May 23, 2013 08:54 AM - Akhila Vijayaraghavan, MONGABAY.COM
The Whitley Awards is a prestigious international prize awarded annually to individuals working in nature conservation at a grassroots level. They were first awarded in 1994 and over the past two decades, the Whitley fund for nature has given almost £10 million ($15 million USD) to conservation and recognized 160 conservation leaders in more than 70 countries. These awards are known as the 'Green Oscars' and are often awarded to conservationists working in conflict-torn and developing countries. This year, the prestigious prize was awarded to Aparajita Datta's project, "threatened hornbills as icons for the conservation of the Himalayan forests of Arunachal Pradesh, India".
What is Causing the Big Shrimp Die-Off in Asian Shrimp Farms?
May 23, 2013 05:50 AM - Mike Ives, SciDevNet
A cause of a mysterious disease devastating shrimp farms across Asia since 2009 has been tracked back to a strain of a bacteria native to coastlines around the world. The shrimp early mortality syndrome has perplexed experts for years, in a region where roughly one million people depend on shrimp farming for survival. So far countries officially reporting the disease — also referred to as acute hepatopancreatic necrosis syndrome — include China, Malaysia, Thailand and Vietnam, but potentially it could affect shrimp farming further afield in Asia, as well as parts of Latin America and Africa.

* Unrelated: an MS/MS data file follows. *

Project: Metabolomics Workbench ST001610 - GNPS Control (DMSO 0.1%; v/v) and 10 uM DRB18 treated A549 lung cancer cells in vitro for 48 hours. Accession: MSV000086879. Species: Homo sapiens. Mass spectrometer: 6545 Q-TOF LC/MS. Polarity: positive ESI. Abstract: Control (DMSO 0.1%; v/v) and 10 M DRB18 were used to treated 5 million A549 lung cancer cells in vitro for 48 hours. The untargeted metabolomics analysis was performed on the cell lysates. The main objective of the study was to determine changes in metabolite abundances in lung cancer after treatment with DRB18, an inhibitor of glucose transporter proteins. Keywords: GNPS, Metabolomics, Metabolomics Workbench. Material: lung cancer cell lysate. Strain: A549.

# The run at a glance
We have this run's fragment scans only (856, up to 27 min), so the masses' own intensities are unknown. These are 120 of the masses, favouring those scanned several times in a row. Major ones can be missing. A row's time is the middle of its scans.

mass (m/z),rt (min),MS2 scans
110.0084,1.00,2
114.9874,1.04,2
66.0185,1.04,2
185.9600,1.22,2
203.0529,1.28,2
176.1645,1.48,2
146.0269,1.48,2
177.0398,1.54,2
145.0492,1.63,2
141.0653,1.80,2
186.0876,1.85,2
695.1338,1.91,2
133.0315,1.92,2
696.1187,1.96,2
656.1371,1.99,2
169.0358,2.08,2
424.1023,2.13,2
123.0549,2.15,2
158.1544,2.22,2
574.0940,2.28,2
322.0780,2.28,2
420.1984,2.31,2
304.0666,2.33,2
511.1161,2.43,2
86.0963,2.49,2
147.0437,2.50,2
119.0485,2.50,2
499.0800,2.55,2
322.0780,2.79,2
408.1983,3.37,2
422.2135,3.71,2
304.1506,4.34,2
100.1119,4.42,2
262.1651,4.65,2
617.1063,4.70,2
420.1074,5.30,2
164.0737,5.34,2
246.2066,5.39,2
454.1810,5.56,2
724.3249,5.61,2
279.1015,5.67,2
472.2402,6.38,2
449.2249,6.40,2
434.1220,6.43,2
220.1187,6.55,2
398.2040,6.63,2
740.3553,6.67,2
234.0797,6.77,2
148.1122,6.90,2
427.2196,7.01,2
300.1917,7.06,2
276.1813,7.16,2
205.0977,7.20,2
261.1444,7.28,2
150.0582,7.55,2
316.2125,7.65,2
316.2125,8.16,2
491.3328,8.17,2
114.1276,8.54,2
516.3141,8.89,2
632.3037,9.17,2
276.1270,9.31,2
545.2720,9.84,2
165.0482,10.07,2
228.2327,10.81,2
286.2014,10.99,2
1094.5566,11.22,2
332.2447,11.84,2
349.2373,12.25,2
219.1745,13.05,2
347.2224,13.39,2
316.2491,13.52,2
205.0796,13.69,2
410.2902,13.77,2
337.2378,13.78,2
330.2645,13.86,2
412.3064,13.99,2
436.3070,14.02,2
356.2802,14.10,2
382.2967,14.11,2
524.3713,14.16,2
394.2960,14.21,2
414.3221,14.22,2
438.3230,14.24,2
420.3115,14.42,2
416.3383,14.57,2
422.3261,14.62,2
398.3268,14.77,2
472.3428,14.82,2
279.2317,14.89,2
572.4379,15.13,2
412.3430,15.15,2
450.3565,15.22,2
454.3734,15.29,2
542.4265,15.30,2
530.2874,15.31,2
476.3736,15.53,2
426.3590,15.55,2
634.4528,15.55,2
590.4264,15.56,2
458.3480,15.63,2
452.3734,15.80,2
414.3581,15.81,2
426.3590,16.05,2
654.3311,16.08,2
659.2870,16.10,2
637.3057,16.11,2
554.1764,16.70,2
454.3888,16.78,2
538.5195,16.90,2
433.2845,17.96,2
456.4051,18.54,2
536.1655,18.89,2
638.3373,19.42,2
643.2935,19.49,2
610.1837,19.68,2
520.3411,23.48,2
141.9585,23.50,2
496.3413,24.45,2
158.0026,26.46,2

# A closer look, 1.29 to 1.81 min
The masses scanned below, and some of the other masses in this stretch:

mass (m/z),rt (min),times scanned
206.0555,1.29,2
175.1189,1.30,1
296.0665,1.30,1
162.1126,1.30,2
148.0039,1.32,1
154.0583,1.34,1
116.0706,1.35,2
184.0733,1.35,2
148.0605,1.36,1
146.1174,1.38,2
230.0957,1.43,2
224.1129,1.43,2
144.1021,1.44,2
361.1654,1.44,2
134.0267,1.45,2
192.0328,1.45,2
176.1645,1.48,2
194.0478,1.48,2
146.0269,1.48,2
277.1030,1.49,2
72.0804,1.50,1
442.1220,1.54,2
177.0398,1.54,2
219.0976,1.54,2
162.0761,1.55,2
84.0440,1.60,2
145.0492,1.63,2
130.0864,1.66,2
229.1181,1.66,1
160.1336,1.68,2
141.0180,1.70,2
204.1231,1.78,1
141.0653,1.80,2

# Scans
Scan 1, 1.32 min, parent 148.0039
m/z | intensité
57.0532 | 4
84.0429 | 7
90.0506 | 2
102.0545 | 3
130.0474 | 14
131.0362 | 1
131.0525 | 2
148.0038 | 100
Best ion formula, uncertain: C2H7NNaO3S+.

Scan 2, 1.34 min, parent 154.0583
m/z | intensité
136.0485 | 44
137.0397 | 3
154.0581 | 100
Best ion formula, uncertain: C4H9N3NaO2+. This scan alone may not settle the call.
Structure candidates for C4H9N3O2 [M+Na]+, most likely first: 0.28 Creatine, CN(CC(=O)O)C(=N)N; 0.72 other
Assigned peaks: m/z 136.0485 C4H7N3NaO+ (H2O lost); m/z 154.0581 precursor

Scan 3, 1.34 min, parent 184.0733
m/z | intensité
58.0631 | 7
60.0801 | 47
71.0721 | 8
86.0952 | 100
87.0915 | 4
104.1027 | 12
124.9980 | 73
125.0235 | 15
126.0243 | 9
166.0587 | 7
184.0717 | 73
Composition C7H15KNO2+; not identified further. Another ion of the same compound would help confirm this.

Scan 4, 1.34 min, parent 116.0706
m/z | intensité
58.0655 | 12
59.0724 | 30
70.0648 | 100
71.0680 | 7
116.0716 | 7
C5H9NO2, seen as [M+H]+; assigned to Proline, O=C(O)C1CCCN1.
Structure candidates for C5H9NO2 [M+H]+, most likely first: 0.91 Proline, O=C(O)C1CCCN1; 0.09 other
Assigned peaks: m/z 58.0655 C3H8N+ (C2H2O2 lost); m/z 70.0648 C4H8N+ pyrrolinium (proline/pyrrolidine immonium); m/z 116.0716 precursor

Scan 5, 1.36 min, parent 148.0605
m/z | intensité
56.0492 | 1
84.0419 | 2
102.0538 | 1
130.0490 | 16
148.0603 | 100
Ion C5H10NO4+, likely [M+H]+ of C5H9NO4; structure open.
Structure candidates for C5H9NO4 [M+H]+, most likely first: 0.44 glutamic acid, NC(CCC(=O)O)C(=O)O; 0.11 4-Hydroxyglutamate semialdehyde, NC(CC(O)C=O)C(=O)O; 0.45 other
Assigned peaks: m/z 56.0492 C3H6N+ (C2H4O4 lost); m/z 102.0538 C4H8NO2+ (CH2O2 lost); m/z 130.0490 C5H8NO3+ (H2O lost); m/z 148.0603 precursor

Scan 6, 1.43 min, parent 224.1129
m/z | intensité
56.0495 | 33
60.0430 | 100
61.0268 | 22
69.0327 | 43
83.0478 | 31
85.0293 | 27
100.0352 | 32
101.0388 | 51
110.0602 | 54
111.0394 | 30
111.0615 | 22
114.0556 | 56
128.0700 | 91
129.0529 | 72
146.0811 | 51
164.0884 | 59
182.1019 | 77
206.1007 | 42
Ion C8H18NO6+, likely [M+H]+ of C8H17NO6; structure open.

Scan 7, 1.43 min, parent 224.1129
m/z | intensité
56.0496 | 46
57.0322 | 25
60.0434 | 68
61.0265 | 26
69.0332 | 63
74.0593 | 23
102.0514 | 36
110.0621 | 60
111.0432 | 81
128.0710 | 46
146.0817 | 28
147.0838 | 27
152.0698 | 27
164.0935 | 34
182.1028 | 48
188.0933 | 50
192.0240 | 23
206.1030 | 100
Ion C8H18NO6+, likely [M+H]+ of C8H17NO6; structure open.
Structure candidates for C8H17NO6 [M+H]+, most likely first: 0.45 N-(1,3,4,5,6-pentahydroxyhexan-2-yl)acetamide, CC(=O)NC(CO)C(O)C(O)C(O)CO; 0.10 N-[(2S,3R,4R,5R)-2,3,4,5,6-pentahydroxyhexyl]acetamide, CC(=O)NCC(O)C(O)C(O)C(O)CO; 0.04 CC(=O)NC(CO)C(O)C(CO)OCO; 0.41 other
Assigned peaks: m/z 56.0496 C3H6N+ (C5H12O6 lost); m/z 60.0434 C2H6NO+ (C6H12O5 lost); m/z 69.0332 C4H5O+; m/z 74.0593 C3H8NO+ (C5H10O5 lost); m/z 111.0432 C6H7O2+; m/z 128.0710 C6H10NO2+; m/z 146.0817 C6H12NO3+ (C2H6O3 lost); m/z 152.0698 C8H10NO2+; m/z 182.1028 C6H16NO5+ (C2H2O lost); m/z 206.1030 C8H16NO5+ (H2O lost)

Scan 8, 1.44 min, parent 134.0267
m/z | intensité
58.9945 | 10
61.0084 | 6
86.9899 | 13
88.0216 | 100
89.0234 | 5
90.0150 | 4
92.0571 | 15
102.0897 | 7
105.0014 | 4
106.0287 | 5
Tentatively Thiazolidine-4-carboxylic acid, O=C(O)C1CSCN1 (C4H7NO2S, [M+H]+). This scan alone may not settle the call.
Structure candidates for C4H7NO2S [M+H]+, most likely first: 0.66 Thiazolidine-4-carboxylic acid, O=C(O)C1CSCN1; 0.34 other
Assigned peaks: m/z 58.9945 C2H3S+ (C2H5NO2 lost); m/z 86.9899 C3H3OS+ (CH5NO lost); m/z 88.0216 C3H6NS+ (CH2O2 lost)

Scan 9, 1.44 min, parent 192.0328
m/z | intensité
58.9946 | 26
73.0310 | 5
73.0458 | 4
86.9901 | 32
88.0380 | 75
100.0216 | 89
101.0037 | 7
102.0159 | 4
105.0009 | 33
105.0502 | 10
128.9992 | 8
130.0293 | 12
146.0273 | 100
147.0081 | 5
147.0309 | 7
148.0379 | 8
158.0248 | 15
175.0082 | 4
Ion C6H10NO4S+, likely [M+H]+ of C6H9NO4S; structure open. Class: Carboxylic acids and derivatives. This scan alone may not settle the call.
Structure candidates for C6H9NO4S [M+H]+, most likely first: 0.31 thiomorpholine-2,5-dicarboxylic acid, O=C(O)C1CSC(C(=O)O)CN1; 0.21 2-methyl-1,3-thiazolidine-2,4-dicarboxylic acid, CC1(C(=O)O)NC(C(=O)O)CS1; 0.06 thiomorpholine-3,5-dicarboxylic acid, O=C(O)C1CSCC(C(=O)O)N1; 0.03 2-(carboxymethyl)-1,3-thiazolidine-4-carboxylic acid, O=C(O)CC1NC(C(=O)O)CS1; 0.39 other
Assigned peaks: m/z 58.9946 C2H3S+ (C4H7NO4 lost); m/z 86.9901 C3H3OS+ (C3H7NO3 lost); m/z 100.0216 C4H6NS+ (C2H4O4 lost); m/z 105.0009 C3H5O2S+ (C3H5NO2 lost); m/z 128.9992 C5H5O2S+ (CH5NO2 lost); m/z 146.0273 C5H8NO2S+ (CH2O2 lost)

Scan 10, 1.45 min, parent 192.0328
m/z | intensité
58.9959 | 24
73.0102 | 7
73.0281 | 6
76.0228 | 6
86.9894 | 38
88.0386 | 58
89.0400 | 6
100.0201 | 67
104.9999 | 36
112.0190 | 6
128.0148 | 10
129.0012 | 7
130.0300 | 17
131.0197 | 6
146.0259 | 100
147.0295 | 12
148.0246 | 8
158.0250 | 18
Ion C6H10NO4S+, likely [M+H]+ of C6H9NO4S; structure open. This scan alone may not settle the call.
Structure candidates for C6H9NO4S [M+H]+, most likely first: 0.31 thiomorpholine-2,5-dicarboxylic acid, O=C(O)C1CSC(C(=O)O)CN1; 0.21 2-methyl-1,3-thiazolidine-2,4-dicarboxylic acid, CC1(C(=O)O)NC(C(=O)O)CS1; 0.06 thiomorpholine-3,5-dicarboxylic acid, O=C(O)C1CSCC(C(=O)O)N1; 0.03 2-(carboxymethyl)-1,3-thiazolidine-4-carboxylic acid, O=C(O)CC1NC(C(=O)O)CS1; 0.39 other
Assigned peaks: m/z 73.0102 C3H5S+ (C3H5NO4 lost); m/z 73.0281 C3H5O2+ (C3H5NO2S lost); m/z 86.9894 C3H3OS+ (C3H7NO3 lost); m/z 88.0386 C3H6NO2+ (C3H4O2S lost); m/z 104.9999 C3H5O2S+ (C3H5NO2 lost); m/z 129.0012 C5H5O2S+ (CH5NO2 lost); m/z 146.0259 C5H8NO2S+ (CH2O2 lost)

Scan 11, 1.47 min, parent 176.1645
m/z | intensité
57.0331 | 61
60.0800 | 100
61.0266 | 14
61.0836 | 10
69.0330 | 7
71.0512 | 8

Sneaker Life Cycle Impact
May 22, 2013 04:10 PM - Andy Soos, ENN
The American term sneakers refers to footwear with a flexible sole made of rubber or synthetic material and an upper part made of leather or canvas. Sneakers were originally sporting apparel, but today are worn much more widely as casual footwear. A typical pair of running shoes generates 30 pounds of carbon dioxide emissions, equivalent to keeping a 100-watt light bulb on for one week, according to a new MIT-led life cycle assessment. A life cycle measures the environmental impact of the raw materials, processing, and transport to the final market as well as waste disposal. But what’s surprising to researchers isn’t the size of a shoe’s carbon footprint, but where the majority of that footprint comes from.
African soil diversity mapped for the first time